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Editor's Note

James R. Adair

On April 22, 1970, a group inspired by environmental activist Denis Hayes observed the first Earth Day. Partially in response to the Santa Barbara oil spill of the previous year, Earth Day proponents called people and governments to recognize the negative impact that humans were having on the earth and take steps to reverse the damage. What began as a celebration of Planet Earth on thousands of college and university campuses, in public schools, and in communities around the U.S. has now spread to 192 countries.

In recognition of Earth Day’s fiftieth anniversary, Voices de la Luna is devoting this entire issue to art, prose, and poems that focus on the environment. Guest editors Jim LaVilla-Havelin and Mobi Warren, cofounders of Stone in the Stream/Roca en el Río—a group of writers and artists committed to the environment—have collected a truly outstanding cast of contributors, including youth poets, artists, educators, and current Young People’s Poet Laureate (as designated by The Poetry Foundation) Naomi Shihab Nye.

This issue is a celebration of Mother Earth—her beauty, wonder, and charms—but it’s also a challenge to us who inhabit this fragile blue planet never to take its continued existence for granted. Climate change, species extinction rates not seen for tens of millions of years, attacks on rain forests and their protectors, fires raging in Australia, and the exploitation of natural resources for the benefit of corporations and the wealthy call us all to commit ourselves to maintaining the viability of the world that supports us. Remember, there is no Plan(et) B.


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Themes for future issues
May 2020: Food and the Arts
August 2020: The Nineteenth Amendment

Current Voices


Maybe It's the Sound

Kumiko Muro

Francis W. Parker School, Chicago, IL

Maybe it’s the sound, Maybe it’s the feeling. I tend to draw while it is raining, I feel connected, Pure. The sound, The splashes of water rolling down my window, As my pencil slides along a piece of paper. The trees swaying side to side, Same as my hand. The feeling, Connected, as if many ideas are simply Rolling into my head, Parallel to the drops on my windows. The lightning, lighting up my room. I sit there, waiting for something. I think of the many things I enjoy, And as a roll of thunder sends shivers down my spine, I feel as if I have been swept up by the storm and just feel… Free. Tensho, one of my favorite Japanese words, And I now know why. It means rolling hand.


Lungs of the Earth

Lucia LaVilla-Havelin


Ask the Nuthatch

David Rogers

Ask the nuthatch what its name is. Likely it will fly away. We give Names to things; rough grunts, violent gestures quick liquid language sharp marks on clay ink’d presses rifles, nets and trophies dry words out of the scholar jars and scalpels twisted helixes unwound into string. A flashlight circle moves over wet leaves, catches the globe-eye of something furtive, secret. Into the kill jar it goes because we don’t trust that it knows itself. Go walk in woods without name. Can you name the trees? Can you name the birds? If not, then your life is closer to the silence they keep for themselves. Let the Names go and breathe the silent song again. It is the mind before the first tool.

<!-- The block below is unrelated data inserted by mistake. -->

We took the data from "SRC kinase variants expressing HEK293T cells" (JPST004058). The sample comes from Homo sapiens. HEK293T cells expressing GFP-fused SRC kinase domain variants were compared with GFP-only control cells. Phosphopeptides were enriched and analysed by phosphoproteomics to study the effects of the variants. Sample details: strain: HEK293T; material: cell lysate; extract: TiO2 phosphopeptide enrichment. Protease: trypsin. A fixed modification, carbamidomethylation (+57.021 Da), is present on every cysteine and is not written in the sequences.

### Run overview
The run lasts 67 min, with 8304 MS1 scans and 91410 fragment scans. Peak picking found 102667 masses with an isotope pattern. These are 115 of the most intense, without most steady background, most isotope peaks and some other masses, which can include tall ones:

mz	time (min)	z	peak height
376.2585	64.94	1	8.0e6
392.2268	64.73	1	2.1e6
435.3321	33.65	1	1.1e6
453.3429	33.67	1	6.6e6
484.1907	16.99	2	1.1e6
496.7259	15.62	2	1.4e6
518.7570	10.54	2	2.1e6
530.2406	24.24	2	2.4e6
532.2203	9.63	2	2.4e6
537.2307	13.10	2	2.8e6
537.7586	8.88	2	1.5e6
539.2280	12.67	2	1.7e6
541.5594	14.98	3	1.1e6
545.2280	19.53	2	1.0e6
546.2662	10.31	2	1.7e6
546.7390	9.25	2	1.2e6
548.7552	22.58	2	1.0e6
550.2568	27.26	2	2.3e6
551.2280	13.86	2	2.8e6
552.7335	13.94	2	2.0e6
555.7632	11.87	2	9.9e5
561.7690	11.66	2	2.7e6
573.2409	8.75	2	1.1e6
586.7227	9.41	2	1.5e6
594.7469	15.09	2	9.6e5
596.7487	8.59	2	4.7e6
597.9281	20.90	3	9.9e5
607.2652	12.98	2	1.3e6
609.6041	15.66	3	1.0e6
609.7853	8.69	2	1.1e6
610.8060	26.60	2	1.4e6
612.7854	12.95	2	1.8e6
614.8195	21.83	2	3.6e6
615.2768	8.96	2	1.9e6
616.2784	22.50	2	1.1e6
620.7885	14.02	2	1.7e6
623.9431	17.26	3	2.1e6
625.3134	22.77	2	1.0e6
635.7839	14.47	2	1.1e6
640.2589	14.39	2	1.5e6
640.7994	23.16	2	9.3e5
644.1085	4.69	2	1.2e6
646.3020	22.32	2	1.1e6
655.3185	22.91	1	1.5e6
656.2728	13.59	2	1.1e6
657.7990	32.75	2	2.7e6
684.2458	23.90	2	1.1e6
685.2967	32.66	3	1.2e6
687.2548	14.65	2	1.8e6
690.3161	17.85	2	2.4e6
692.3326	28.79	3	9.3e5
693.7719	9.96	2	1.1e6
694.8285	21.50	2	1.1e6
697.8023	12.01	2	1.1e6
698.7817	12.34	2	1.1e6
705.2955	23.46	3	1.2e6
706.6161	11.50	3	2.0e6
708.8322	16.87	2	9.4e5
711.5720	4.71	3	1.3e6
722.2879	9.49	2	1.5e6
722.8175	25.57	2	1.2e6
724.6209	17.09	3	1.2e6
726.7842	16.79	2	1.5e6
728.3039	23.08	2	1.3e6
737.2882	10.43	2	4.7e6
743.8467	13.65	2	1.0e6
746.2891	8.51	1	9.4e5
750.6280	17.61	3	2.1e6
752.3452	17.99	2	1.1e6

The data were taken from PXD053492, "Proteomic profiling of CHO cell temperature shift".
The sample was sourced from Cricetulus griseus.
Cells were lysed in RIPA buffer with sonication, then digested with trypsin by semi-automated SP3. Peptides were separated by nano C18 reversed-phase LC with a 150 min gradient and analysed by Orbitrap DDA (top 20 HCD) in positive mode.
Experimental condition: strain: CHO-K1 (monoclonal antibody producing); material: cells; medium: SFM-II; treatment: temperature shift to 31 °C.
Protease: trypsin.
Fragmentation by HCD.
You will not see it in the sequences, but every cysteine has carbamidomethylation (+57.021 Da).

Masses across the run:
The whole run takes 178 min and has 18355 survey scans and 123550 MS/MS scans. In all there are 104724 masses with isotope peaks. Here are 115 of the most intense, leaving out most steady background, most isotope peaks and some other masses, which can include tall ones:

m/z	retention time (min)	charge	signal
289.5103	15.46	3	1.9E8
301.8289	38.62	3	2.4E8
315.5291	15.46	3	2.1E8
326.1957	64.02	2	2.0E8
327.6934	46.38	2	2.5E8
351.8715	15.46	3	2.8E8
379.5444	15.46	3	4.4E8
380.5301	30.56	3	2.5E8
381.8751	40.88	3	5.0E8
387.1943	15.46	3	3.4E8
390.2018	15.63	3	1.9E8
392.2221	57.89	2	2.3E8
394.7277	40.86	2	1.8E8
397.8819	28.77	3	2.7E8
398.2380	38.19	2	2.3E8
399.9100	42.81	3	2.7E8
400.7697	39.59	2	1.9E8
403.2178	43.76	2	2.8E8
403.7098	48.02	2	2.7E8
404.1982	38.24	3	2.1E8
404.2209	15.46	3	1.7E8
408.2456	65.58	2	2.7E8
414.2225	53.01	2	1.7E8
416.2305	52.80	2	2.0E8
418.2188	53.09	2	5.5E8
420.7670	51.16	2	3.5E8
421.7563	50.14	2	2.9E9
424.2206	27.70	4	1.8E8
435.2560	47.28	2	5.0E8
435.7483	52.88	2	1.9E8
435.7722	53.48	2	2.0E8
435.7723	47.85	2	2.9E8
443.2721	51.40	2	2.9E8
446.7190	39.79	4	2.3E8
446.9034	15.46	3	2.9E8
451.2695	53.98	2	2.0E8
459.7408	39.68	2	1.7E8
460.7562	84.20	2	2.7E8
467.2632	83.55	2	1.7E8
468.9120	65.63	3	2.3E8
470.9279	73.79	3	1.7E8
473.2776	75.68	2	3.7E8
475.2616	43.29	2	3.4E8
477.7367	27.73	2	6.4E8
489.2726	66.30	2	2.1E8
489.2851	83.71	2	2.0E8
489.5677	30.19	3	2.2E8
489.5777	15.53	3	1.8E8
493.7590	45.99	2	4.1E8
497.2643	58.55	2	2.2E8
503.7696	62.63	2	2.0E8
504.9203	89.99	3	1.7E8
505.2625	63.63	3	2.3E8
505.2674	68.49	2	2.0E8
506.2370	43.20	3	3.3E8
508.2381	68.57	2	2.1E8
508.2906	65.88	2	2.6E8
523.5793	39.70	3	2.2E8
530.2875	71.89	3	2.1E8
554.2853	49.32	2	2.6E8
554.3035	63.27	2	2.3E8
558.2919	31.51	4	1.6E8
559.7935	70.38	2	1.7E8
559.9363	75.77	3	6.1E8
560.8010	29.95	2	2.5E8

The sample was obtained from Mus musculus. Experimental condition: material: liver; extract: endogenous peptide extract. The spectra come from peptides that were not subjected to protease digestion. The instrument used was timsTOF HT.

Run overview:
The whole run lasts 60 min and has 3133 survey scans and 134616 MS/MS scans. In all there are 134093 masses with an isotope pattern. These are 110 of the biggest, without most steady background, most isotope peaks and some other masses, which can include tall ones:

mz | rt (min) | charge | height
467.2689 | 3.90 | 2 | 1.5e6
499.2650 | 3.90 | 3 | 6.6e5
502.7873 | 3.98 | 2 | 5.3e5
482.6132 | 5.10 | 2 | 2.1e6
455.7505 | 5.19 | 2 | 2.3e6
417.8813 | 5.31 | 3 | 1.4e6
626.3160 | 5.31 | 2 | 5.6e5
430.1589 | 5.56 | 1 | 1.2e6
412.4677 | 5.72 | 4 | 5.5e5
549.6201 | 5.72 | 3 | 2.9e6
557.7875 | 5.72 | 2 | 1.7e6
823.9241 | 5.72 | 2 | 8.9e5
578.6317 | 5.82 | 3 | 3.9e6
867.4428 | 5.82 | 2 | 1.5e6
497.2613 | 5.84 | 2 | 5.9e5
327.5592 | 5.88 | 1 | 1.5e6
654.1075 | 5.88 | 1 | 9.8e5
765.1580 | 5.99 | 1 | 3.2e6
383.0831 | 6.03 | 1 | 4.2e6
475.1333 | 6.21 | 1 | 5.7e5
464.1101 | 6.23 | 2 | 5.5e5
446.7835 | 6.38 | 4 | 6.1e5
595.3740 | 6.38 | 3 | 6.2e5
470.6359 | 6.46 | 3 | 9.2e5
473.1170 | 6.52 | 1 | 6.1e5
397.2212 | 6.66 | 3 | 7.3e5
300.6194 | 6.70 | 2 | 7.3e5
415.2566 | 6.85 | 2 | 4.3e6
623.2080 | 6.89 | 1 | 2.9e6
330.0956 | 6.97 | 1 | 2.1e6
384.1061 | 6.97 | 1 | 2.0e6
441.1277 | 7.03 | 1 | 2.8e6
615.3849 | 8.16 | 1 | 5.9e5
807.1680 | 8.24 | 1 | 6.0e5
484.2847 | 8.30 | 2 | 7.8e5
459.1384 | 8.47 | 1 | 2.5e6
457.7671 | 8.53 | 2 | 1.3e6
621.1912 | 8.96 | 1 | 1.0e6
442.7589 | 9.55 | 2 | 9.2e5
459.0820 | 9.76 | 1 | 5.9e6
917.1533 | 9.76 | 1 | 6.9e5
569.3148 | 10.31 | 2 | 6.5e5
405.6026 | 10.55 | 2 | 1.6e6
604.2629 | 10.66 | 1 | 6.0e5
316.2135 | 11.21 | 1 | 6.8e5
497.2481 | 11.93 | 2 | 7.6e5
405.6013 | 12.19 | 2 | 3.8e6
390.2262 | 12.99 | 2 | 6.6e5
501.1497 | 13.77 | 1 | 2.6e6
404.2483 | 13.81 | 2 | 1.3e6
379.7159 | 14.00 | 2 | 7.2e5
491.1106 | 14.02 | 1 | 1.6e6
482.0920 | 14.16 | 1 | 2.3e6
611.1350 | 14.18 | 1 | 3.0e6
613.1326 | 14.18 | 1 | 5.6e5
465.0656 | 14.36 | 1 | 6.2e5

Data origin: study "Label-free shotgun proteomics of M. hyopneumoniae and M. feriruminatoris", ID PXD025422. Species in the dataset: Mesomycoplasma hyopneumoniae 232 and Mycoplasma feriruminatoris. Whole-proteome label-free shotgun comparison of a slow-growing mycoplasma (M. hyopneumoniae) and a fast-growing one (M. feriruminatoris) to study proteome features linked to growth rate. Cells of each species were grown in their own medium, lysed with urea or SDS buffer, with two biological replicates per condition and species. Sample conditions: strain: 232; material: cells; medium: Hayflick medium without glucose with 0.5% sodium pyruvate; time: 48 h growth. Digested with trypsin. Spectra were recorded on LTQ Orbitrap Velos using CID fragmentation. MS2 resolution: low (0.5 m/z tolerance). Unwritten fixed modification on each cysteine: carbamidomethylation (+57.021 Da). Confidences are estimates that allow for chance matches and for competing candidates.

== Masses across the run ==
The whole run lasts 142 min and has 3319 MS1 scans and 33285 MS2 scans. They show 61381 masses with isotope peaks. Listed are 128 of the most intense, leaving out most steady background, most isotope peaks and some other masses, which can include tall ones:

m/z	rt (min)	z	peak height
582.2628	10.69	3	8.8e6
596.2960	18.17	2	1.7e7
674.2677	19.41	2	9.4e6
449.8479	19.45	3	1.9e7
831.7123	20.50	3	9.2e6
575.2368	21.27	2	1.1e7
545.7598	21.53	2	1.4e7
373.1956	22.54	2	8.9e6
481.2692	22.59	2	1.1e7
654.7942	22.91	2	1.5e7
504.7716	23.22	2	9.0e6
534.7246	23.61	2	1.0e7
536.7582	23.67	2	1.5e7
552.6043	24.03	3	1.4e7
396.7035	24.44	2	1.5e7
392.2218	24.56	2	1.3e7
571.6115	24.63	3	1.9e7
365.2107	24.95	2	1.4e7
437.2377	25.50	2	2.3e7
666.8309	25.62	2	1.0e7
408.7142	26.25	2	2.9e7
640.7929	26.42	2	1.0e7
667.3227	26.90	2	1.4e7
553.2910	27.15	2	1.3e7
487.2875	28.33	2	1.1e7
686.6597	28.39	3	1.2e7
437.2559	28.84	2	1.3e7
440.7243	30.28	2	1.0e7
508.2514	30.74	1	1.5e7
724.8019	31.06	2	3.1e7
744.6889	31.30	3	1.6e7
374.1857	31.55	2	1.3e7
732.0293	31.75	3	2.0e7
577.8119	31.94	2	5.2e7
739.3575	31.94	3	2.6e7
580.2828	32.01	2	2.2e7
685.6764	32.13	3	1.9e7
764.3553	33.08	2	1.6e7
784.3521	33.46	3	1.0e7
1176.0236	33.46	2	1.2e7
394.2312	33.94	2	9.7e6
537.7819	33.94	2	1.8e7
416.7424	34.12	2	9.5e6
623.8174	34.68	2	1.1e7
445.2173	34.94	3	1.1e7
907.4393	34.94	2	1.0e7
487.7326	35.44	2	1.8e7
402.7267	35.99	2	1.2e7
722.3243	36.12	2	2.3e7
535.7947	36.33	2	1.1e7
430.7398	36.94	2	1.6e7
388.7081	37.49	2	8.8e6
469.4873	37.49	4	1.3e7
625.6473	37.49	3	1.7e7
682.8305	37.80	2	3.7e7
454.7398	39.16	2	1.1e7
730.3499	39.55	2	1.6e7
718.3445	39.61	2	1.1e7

Aveces quiero ser árbol

Octavio Quintanilla



Sally Ridgway

She walks home from school down the long road, turns left into the gravel driveway, apple orchard shaggy, pasture swelling on the right. At the top of the hill, just beyond the orchard, is the gray house. There, she traces a tulip’s striations lilting one way, then another till petal tips darken and shrivel, open their fist, fanning in the sun— to an apple with a leaf that blocks the sun. Where did the apple come from—slipping with her into the tulip, with her sad eye to the opening? Did it fall like her pencil, before anyone knew? All these paths: tulip, apple, earth-colored house. What does the earth want? To be something found. The apple seeks the girl walking to the house.


Paisano Portrait

Margie Crisp


Six Brown Pelicans

Toni Heringer Falls

Six brown pelicans work the water just beyond the pier devastating a school of bait fish forced to light by predators below. Great wings beat the stout wind parents teaching young. Only these birds can rise thirty to sixty feet, scan tumult below—plummet like stones, splashing the water wings cocked. They bob on surface, strain water from pouches distended with catch—dreadful coffins latched, lined with ivory satin—soft, smooth.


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